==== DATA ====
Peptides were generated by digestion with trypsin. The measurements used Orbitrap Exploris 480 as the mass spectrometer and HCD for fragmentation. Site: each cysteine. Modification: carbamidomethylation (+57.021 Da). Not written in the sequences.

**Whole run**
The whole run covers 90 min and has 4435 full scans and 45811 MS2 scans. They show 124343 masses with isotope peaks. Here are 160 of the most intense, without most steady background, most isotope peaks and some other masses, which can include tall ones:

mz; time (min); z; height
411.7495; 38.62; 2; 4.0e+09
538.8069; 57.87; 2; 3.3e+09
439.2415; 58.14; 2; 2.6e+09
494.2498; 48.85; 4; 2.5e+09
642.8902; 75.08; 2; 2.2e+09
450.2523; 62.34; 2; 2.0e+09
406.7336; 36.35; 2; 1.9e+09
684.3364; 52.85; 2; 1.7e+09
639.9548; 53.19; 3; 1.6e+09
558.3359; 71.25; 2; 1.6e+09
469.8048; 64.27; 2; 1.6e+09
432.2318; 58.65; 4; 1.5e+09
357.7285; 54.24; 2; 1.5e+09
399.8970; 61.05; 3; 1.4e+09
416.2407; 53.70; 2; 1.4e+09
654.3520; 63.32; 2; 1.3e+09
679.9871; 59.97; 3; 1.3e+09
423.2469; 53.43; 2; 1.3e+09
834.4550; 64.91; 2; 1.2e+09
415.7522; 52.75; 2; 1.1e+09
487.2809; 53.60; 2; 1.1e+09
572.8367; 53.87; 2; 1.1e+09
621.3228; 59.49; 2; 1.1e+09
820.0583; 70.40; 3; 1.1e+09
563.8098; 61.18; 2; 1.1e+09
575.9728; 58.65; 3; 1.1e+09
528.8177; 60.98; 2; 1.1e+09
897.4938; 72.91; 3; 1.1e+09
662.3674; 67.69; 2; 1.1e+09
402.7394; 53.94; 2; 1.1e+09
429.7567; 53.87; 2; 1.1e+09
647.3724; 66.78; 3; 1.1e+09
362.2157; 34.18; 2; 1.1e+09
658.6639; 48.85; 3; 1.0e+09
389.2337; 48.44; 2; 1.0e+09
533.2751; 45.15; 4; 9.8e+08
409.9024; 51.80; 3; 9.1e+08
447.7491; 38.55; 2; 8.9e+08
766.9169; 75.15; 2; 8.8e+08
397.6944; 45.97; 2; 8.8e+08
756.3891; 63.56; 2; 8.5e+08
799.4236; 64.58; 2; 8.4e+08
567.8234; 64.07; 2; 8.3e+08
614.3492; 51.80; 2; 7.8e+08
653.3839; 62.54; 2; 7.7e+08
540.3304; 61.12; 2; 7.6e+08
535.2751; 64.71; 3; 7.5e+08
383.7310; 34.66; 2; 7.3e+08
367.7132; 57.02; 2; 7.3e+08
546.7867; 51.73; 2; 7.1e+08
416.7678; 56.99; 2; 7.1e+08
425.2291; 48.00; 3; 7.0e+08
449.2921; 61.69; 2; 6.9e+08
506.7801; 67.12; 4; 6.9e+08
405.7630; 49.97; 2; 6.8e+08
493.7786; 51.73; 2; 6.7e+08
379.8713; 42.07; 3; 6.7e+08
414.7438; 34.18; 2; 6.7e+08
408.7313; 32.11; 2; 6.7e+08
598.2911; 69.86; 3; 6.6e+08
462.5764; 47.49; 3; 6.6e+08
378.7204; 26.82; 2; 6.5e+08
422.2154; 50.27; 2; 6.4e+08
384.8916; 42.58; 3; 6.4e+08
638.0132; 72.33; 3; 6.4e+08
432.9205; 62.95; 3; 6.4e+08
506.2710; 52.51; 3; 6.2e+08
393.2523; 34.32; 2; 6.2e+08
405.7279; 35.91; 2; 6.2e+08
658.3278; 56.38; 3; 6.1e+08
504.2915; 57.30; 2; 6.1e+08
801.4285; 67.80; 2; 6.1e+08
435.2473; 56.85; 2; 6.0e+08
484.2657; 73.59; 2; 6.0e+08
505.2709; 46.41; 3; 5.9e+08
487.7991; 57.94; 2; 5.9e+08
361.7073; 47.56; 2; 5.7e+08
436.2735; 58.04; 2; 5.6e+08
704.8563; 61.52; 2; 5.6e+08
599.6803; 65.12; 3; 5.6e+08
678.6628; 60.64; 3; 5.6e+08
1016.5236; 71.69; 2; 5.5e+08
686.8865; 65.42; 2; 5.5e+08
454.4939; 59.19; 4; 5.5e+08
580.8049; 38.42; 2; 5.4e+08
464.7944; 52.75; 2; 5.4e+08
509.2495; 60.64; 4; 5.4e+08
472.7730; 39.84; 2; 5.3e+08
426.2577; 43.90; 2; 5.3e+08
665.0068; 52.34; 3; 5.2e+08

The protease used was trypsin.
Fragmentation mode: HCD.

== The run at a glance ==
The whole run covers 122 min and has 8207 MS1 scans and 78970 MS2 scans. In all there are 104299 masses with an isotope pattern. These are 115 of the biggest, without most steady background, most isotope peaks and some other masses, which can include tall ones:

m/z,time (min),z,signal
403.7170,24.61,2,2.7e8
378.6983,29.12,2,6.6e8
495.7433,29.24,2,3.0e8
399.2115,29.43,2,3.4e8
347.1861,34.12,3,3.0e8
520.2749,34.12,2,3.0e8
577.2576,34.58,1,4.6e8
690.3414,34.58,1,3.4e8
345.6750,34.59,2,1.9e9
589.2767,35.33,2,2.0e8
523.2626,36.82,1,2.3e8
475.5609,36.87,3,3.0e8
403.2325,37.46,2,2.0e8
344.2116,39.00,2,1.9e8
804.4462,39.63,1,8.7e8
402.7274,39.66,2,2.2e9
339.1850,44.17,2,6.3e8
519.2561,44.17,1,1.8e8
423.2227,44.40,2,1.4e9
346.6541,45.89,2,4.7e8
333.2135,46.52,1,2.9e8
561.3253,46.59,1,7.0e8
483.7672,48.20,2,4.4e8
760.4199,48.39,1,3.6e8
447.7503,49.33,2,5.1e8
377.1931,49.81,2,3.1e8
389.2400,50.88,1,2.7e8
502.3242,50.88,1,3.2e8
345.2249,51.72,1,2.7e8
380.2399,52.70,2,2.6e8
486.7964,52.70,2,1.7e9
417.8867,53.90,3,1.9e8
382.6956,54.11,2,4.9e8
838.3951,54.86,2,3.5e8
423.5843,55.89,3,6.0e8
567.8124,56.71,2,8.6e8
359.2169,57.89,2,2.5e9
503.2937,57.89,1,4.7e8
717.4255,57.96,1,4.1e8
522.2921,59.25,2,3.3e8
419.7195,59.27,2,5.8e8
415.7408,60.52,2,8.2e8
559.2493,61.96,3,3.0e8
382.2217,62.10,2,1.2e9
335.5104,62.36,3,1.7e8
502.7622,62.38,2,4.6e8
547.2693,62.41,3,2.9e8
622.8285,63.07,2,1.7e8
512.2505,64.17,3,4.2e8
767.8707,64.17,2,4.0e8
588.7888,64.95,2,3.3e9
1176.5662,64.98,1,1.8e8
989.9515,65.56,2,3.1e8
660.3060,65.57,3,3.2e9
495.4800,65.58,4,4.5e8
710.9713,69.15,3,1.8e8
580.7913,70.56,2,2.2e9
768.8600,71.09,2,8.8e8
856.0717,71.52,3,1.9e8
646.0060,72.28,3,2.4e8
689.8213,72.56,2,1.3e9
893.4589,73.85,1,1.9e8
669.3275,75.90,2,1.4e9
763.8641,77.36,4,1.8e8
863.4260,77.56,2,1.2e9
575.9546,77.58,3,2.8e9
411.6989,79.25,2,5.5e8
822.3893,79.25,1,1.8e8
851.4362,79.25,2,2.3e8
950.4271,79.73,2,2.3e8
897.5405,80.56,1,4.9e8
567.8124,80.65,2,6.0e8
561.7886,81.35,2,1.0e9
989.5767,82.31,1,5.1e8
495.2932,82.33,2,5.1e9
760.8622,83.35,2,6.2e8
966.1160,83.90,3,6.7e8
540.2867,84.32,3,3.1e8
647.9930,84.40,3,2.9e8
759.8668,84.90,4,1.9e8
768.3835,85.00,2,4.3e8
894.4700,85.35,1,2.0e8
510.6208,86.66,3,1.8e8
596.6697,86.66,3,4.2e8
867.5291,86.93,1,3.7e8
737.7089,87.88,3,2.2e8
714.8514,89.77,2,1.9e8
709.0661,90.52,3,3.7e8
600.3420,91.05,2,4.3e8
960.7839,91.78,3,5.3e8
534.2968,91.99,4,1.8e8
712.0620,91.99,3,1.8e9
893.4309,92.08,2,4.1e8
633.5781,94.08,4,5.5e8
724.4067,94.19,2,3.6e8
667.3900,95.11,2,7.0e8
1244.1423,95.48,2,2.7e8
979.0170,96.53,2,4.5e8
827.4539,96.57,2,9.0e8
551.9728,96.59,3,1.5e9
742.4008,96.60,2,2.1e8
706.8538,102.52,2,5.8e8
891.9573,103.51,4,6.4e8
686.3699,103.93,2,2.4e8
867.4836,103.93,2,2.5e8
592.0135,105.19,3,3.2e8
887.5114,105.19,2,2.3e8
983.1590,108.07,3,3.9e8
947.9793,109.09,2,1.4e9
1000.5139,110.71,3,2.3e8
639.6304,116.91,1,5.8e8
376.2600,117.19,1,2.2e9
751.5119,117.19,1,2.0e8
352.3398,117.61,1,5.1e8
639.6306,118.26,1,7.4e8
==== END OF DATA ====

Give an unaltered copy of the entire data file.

Peptides were generated by digestion with trypsin. The measurements used Orbitrap Exploris 480 as the mass spectrometer and HCD for fragmentation. Site: each cysteine. Modification: carbamidomethylation (+57.021 Da). Not written in the sequences.

**Whole run**
The whole run covers 90 min and has 4435 full scans and 45811 MS2 scans. They show 124343 masses with isotope peaks. Here are 160 of the most intense, without most steady background, most isotope peaks and some other masses, which can include tall ones:

mz; time (min); z; height
411.7495; 38.62; 2; 4.0e+09
538.8069; 57.87; 2; 3.3e+09
439.2415; 58.14; 2; 2.6e+09
494.2498; 48.85; 4; 2.5e+09
642.8902; 75.08; 2; 2.2e+09
450.2523; 62.34; 2; 2.0e+09
406.7336; 36.35; 2; 1.9e+09
684.3364; 52.85; 2; 1.7e+09
639.9548; 53.19; 3; 1.6e+09
558.3359; 71.25; 2; 1.6e+09
469.8048; 64.27; 2; 1.6e+09
432.2318; 58.65; 4; 1.5e+09
357.7285; 54.24; 2; 1.5e+09
399.8970; 61.05; 3; 1.4e+09
416.2407; 53.70; 2; 1.4e+09
654.3520; 63.32; 2; 1.3e+09
679.9871; 59.97; 3; 1.3e+09
423.2469; 53.43; 2; 1.3e+09
834.4550; 64.91; 2; 1.2e+09
415.7522; 52.75; 2; 1.1e+09
487.2809; 53.60; 2; 1.1e+09
572.8367; 53.87; 2; 1.1e+09
621.3228; 59.49; 2; 1.1e+09
820.0583; 70.40; 3; 1.1e+09
563.8098; 61.18; 2; 1.1e+09
575.9728; 58.65; 3; 1.1e+09
528.8177; 60.98; 2; 1.1e+09
897.4938; 72.91; 3; 1.1e+09
662.3674; 67.69; 2; 1.1e+09
402.7394; 53.94; 2; 1.1e+09
429.7567; 53.87; 2; 1.1e+09
647.3724; 66.78; 3; 1.1e+09
362.2157; 34.18; 2; 1.1e+09
658.6639; 48.85; 3; 1.0e+09
389.2337; 48.44; 2; 1.0e+09
533.2751; 45.15; 4; 9.8e+08
409.9024; 51.80; 3; 9.1e+08
447.7491; 38.55; 2; 8.9e+08
766.9169; 75.15; 2; 8.8e+08
397.6944; 45.97; 2; 8.8e+08
756.3891; 63.56; 2; 8.5e+08
799.4236; 64.58; 2; 8.4e+08
567.8234; 64.07; 2; 8.3e+08
614.3492; 51.80; 2; 7.8e+08
653.3839; 62.54; 2; 7.7e+08
540.3304; 61.12; 2; 7.6e+08
535.2751; 64.71; 3; 7.5e+08
383.7310; 34.66; 2; 7.3e+08
367.7132; 57.02; 2; 7.3e+08
546.7867; 51.73; 2; 7.1e+08
416.7678; 56.99; 2; 7.1e+08
425.2291; 48.00; 3; 7.0e+08
449.2921; 61.69; 2; 6.9e+08
506.7801; 67.12; 4; 6.9e+08
405.7630; 49.97; 2; 6.8e+08
493.7786; 51.73; 2; 6.7e+08
379.8713; 42.07; 3; 6.7e+08
414.7438; 34.18; 2; 6.7e+08
408.7313; 32.11; 2; 6.7e+08
598.2911; 69.86; 3; 6.6e+08
462.5764; 47.49; 3; 6.6e+08
378.7204; 26.82; 2; 6.5e+08
422.2154; 50.27; 2; 6.4e+08
384.8916; 42.58; 3; 6.4e+08
638.0132; 72.33; 3; 6.4e+08
432.9205; 62.95; 3; 6.4e+08
506.2710; 52.51; 3; 6.2e+08
393.2523; 34.32; 2; 6.2e+08
405.7279; 35.91; 2; 6.2e+08
658.3278; 56.38; 3; 6.1e+08
504.2915; 57.30; 2; 6.1e+08
801.4285; 67.80; 2; 6.1e+08
435.2473; 56.85; 2; 6.0e+08
484.2657; 73.59; 2; 6.0e+08
505.2709; 46.41; 3; 5.9e+08
487.7991; 57.94; 2; 5.9e+08
361.7073; 47.56; 2; 5.7e+08
436.2735; 58.04; 2; 5.6e+08
704.8563; 61.52; 2; 5.6e+08
599.6803; 65.12; 3; 5.6e+08
678.6628; 60.64; 3; 5.6e+08
1016.5236; 71.69; 2; 5.5e+08
686.8865; 65.42; 2; 5.5e+08
454.4939; 59.19; 4; 5.5e+08
580.8049; 38.42; 2; 5.4e+08
464.7944; 52.75; 2; 5.4e+08
509.2495; 60.64; 4; 5.4e+08
472.7730; 39.84; 2; 5.3e+08
426.2577; 43.90; 2; 5.3e+08
665.0068; 52.34; 3; 5.2e+08

The protease used was trypsin.
Fragmentation mode: HCD.

== The run at a glance ==
The whole run covers 122 min and has 8207 MS1 scans and 78970 MS2 scans. In all there are 104299 masses with an isotope pattern. These are 115 of the biggest, without most steady background, most isotope peaks and some other masses, which can include tall ones:

m/z,time (min),z,signal
403.7170,24.61,2,2.7e8
378.6983,29.12,2,6.6e8
495.7433,29.24,2,3.0e8
399.2115,29.43,2,3.4e8
347.1861,34.12,3,3.0e8
520.2749,34.12,2,3.0e8
577.2576,34.58,1,4.6e8
690.3414,34.58,1,3.4e8
345.6750,34.59,2,1.9e9
589.2767,35.33,2,2.0e8
523.2626,36.82,1,2.3e8
475.5609,36.87,3,3.0e8
403.2325,37.46,2,2.0e8
344.2116,39.00,2,1.9e8
804.4462,39.63,1,8.7e8
402.7274,39.66,2,2.2e9
339.1850,44.17,2,6.3e8
519.2561,44.17,1,1.8e8
423.2227,44.40,2,1.4e9
346.6541,45.89,2,4.7e8
333.2135,46.52,1,2.9e8
561.3253,46.59,1,7.0e8
483.7672,48.20,2,4.4e8
760.4199,48.39,1,3.6e8
447.7503,49.33,2,5.1e8
377.1931,49.81,2,3.1e8
389.2400,50.88,1,2.7e8
502.3242,50.88,1,3.2e8
345.2249,51.72,1,2.7e8
380.2399,52.70,2,2.6e8
486.7964,52.70,2,1.7e9
417.8867,53.90,3,1.9e8
382.6956,54.11,2,4.9e8
838.3951,54.86,2,3.5e8
423.5843,55.89,3,6.0e8
567.8124,56.71,2,8.6e8
359.2169,57.89,2,2.5e9
503.2937,57.89,1,4.7e8
717.4255,57.96,1,4.1e8
522.2921,59.25,2,3.3e8
419.7195,59.27,2,5.8e8
415.7408,60.52,2,8.2e8
559.2493,61.96,3,3.0e8
382.2217,62.10,2,1.2e9
335.5104,62.36,3,1.7e8
502.7622,62.38,2,4.6e8
547.2693,62.41,3,2.9e8
622.8285,63.07,2,1.7e8
512.2505,64.17,3,4.2e8
767.8707,64.17,2,4.0e8
588.7888,64.95,2,3.3e9
1176.5662,64.98,1,1.8e8
989.9515,65.56,2,3.1e8
660.3060,65.57,3,3.2e9
495.4800,65.58,4,4.5e8
710.9713,69.15,3,1.8e8
580.7913,70.56,2,2.2e9
768.8600,71.09,2,8.8e8
856.0717,71.52,3,1.9e8
646.0060,72.28,3,2.4e8
689.8213,72.56,2,1.3e9
893.4589,73.85,1,1.9e8
669.3275,75.90,2,1.4e9
763.8641,77.36,4,1.8e8
863.4260,77.56,2,1.2e9
575.9546,77.58,3,2.8e9
411.6989,79.25,2,5.5e8
822.3893,79.25,1,1.8e8
851.4362,79.25,2,2.3e8
950.4271,79.73,2,2.3e8
897.5405,80.56,1,4.9e8
567.8124,80.65,2,6.0e8
561.7886,81.35,2,1.0e9
989.5767,82.31,1,5.1e8
495.2932,82.33,2,5.1e9
760.8622,83.35,2,6.2e8
966.1160,83.90,3,6.7e8
540.2867,84.32,3,3.1e8
647.9930,84.40,3,2.9e8
759.8668,84.90,4,1.9e8
768.3835,85.00,2,4.3e8
894.4700,85.35,1,2.0e8
510.6208,86.66,3,1.8e8
596.6697,86.66,3,4.2e8
867.5291,86.93,1,3.7e8
737.7089,87.88,3,2.2e8
714.8514,89.77,2,1.9e8
709.0661,90.52,3,3.7e8
600.3420,91.05,2,4.3e8
960.7839,91.78,3,5.3e8
534.2968,91.99,4,1.8e8
712.0620,91.99,3,1.8e9
893.4309,92.08,2,4.1e8
633.5781,94.08,4,5.5e8
724.4067,94.19,2,3.6e8
667.3900,95.11,2,7.0e8
1244.1423,95.48,2,2.7e8
979.0170,96.53,2,4.5e8
827.4539,96.57,2,9.0e8
551.9728,96.59,3,1.5e9
742.4008,96.60,2,2.1e8
706.8538,102.52,2,5.8e8
891.9573,103.51,4,6.4e8
686.3699,103.93,2,2.4e8
867.4836,103.93,2,2.5e8
592.0135,105.19,3,3.2e8
887.5114,105.19,2,2.3e8
983.1590,108.07,3,3.9e8
947.9793,109.09,2,1.4e9
1000.5139,110.71,3,2.3e8
639.6304,116.91,1,5.8e8
376.2600,117.19,1,2.2e9
751.5119,117.19,1,2.0e8
352.3398,117.61,1,5.1e8
639.6306,118.26,1,7.4e8